"Glee: Rocky Horror Picture Show Episode" Television Review

10/29/2010 Posted by Admin

"Glee: Rocky Horror Picture Show Episode"

Television Review

By our guest blogger, Catherine Fuentes

I admit that I was worried walking into this episode of "Glee."  I hated the last episode that aired two weeks ago, but my favorite episode this season was the Britney Spears theme. So, would another theme – of a far more iconic nature – be pleasing? Or would it fall flat?

I liked it. I actually really liked it. I’m not a "Glee" purist, so when the show does something totally different and pushes the envelope, I feel I’ll receive it well. At least by my "Glee" logic, if they’re doing something big and lofty, all of the overly saccharine moments that I don’t care for seem to exist on a much smaller and more tolerable level.

My main question gearing up to the episode was, why? Why "Rocky Horror Picture Show"? "Glee" is fundamentally about kids in a public high school, and I can’t imagine a school putting on a reproduction of the show – without changing some lyrics and acting cues (which, of course, "Glee" had to do, and as great as the original is, I feel I have to tip my hat to them in that regard). And Mr. Schuester seems too much of a stickler to do what’s good and appropriate for a bunch of teens to perform this in a school setting. Well, lucky for me, my question was addressed early on. Mr. Schuester was trying to impress his "Rocky Horror Picture Show" loving crush, Emma, and one-up her boyfriend, Dr. Carl. I was already pleased to have an episode that seemed like it would focus on the drama of the adults.

Most importantly, Sue Sylvester appeared – and played a substantial role! Embedding herself as an investigative reporter tackling why McKinley High was performing the show, she joined the cast. Sue as journalist--I really couldn’t have been happier. Sue as expert pumpkin carver--again, totally happy. Sue’s prominence in this episode leads me to two important points: (1) Never leave and (2) Where’s Coach Beiste?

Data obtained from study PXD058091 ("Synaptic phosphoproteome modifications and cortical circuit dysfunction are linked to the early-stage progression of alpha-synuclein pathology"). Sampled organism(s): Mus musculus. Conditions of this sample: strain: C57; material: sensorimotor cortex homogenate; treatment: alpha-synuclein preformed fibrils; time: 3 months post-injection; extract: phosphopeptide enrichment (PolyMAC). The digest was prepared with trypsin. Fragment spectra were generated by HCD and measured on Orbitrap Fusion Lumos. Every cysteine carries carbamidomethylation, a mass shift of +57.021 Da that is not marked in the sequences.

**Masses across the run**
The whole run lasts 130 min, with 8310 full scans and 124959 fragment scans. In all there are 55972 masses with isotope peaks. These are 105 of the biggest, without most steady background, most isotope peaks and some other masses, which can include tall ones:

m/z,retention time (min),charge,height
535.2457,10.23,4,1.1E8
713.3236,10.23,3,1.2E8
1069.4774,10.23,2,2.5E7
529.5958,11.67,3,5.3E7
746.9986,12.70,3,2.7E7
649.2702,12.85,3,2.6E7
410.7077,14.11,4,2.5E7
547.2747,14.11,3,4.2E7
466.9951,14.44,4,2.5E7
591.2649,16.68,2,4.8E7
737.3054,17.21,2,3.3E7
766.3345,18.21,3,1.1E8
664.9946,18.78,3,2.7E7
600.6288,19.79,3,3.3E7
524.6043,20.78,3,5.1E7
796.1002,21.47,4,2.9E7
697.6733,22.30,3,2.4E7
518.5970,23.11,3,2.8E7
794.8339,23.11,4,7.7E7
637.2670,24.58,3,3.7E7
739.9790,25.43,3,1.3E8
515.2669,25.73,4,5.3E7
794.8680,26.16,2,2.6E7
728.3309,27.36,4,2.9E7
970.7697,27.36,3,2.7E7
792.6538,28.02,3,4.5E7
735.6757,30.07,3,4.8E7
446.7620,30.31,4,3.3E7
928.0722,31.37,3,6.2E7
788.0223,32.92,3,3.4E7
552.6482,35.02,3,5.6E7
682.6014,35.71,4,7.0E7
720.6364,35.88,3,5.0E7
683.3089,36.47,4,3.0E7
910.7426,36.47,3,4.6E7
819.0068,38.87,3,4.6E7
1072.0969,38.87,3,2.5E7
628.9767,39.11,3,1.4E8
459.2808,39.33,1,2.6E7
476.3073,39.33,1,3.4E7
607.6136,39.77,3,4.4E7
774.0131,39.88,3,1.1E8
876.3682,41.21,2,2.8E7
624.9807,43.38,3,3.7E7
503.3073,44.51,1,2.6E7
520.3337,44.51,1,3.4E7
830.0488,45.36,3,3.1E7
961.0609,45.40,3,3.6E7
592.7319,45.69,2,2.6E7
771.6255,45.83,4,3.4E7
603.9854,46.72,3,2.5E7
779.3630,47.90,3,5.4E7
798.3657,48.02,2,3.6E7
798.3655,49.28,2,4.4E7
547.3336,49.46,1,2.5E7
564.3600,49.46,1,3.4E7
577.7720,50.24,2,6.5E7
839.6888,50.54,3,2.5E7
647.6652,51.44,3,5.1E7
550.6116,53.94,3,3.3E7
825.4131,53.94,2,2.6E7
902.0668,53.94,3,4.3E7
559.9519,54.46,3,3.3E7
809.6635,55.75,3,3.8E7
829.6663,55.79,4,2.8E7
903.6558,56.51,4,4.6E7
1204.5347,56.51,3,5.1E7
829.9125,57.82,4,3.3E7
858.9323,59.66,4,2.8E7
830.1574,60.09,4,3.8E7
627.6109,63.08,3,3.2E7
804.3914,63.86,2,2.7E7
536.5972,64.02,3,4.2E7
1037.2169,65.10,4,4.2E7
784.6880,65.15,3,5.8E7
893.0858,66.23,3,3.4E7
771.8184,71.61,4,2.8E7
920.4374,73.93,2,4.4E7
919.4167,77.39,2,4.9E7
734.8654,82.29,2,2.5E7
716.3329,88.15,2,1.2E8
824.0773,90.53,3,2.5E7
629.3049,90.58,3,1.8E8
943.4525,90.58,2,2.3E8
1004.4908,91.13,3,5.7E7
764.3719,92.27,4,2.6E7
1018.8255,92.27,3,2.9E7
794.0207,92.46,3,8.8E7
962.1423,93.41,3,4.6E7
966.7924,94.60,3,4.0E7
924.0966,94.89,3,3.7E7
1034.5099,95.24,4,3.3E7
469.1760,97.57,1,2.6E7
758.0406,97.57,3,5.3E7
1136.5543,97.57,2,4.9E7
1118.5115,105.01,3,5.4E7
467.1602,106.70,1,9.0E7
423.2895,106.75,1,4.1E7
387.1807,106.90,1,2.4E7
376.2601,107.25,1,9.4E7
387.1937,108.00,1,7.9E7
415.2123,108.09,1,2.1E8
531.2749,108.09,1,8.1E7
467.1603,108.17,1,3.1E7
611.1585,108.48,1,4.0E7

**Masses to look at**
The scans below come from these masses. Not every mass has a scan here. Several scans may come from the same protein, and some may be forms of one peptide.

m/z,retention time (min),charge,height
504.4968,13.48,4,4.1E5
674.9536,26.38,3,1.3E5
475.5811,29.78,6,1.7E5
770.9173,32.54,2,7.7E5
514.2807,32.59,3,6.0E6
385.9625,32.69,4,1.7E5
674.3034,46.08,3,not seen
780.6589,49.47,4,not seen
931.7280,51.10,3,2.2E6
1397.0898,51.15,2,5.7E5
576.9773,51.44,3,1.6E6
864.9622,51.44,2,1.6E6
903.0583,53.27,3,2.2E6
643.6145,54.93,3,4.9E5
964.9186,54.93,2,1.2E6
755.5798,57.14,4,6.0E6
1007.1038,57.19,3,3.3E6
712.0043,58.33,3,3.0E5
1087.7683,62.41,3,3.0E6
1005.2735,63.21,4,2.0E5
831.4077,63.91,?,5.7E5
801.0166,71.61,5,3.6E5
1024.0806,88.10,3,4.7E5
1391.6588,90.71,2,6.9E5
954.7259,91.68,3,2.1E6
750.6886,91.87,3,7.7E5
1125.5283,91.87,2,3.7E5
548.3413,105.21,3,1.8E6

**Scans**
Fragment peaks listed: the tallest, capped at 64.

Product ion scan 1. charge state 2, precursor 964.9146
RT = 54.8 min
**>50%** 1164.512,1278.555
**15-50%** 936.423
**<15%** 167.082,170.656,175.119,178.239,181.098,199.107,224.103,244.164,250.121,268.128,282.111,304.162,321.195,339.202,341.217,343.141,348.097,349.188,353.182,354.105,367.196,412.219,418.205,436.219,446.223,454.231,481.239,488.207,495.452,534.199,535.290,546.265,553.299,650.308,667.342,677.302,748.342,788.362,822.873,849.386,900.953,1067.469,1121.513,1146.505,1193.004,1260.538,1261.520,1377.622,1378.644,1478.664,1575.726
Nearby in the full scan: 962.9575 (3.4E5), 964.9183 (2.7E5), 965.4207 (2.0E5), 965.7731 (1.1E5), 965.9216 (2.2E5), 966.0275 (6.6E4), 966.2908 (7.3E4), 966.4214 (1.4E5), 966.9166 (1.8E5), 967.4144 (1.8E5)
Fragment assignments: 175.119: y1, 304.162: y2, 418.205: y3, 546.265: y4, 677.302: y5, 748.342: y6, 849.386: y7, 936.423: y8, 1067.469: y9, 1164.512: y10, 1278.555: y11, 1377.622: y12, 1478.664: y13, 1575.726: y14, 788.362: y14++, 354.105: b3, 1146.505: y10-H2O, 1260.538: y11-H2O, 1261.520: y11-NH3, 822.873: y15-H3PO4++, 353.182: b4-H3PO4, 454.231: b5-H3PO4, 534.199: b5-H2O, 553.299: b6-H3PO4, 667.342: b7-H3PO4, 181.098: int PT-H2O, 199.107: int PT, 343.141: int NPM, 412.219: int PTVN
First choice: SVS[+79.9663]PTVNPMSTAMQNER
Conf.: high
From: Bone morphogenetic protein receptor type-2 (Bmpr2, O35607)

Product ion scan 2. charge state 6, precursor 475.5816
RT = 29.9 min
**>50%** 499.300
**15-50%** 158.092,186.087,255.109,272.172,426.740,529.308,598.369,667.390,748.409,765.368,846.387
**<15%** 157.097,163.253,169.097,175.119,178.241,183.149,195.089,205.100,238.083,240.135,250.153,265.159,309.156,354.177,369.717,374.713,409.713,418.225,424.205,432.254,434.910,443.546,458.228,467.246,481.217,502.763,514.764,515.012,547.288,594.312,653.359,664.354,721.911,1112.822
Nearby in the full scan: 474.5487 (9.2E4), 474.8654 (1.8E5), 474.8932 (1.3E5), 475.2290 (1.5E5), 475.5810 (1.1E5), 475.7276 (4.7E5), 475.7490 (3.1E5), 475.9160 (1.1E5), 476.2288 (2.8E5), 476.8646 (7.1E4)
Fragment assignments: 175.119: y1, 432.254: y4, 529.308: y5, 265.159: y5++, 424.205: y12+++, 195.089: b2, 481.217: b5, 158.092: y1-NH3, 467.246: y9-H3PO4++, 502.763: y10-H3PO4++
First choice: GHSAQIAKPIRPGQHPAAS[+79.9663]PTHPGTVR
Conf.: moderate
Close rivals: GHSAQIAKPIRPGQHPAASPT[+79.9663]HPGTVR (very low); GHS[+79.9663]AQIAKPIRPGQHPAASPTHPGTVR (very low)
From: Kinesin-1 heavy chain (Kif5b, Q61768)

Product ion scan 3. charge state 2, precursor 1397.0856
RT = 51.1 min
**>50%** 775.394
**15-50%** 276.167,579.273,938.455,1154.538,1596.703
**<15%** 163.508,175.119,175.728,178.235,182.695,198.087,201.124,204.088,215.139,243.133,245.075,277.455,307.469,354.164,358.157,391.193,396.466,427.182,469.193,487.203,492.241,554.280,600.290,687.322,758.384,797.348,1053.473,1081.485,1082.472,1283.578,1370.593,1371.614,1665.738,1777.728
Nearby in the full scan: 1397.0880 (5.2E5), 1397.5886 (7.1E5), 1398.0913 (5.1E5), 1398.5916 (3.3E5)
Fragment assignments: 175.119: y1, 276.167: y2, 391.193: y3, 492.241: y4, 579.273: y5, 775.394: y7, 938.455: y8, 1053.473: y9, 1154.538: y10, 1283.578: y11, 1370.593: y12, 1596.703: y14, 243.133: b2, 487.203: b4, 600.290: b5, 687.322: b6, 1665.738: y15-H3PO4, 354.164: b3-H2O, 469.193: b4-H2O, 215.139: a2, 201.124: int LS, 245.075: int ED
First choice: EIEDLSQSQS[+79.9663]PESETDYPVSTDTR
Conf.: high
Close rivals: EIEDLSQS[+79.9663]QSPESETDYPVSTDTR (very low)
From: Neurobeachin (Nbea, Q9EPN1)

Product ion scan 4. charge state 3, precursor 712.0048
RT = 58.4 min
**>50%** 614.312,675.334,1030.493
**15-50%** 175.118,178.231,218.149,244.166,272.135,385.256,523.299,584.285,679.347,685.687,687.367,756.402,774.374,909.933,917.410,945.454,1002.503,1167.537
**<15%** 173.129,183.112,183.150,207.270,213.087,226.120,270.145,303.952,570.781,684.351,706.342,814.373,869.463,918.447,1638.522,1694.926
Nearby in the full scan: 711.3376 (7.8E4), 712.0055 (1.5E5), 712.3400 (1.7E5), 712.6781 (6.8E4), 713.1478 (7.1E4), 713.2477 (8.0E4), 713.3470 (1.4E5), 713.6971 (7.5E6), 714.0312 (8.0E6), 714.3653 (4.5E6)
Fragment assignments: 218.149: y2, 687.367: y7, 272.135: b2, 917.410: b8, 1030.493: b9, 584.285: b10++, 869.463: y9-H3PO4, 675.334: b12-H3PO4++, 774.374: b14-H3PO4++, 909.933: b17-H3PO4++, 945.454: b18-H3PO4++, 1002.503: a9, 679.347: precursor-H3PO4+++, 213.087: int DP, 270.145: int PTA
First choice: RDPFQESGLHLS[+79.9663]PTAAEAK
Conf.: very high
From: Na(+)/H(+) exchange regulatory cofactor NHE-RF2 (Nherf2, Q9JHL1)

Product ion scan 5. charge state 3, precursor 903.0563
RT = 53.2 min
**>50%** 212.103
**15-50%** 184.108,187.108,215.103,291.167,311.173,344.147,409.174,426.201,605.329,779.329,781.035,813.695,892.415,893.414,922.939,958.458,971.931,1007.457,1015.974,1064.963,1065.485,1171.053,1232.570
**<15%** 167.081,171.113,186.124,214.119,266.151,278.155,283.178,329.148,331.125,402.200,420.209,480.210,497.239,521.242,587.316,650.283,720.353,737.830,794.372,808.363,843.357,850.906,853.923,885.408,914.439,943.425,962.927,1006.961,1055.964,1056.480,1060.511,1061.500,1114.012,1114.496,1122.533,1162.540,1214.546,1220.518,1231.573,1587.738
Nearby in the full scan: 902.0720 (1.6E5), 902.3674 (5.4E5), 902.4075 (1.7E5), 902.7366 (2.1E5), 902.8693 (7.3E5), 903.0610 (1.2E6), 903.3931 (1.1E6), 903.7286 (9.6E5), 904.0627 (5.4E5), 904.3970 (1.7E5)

I’ve criticized "Glee" in the past for being over the top when they didn’t need to be – take Kurt’s "Victor/Victoria" over-stylized number from the last episode. But here was a subject when they needed to be over-the-top, and I felt they delivered. From the opening singing lips to the title frames, "Glee" was hitting up the details. The costumes (Kurt looked flawless), the dancing, the singing, everything these kids did was great.

Another thing I loved, which I often applaud "Glee" for doing, is reimagining musical numbers (remember my emphatic love of Kurt’s Beatles rendition a few episodes back). I wouldn’t have ever imagined Mercedes to play the role of Frank N Furter, but I am so glad she did. It was nice seeing a new spin on something so classic.

I loved the musical numbers of the adults, as well. It was great to see John Stamos perform so well as Carl, and the scene between Will and Emma in the classroom, with Santana and Brittany eavesdropping as part of the choir, was a high point of the episode for me.

However, the true high points came in Sue’s witty lines, and the show-closing rendition of “Time Warp.” The energy was high, the choreography was great, the singing was on point, and more importantly, it looked like a lot of fun.

Otherwise, the music was good. Of course, the original "Rocky Horror Picture Show" is a classic, and hopefully a generation who may have never seen the original will be compelled to check it out. Yes, the "Glee" version was good and was bright and cute, but the original is great. Not surprisingly, all Tuesday night, the Fox Movie Channel was playing the original movie on loop.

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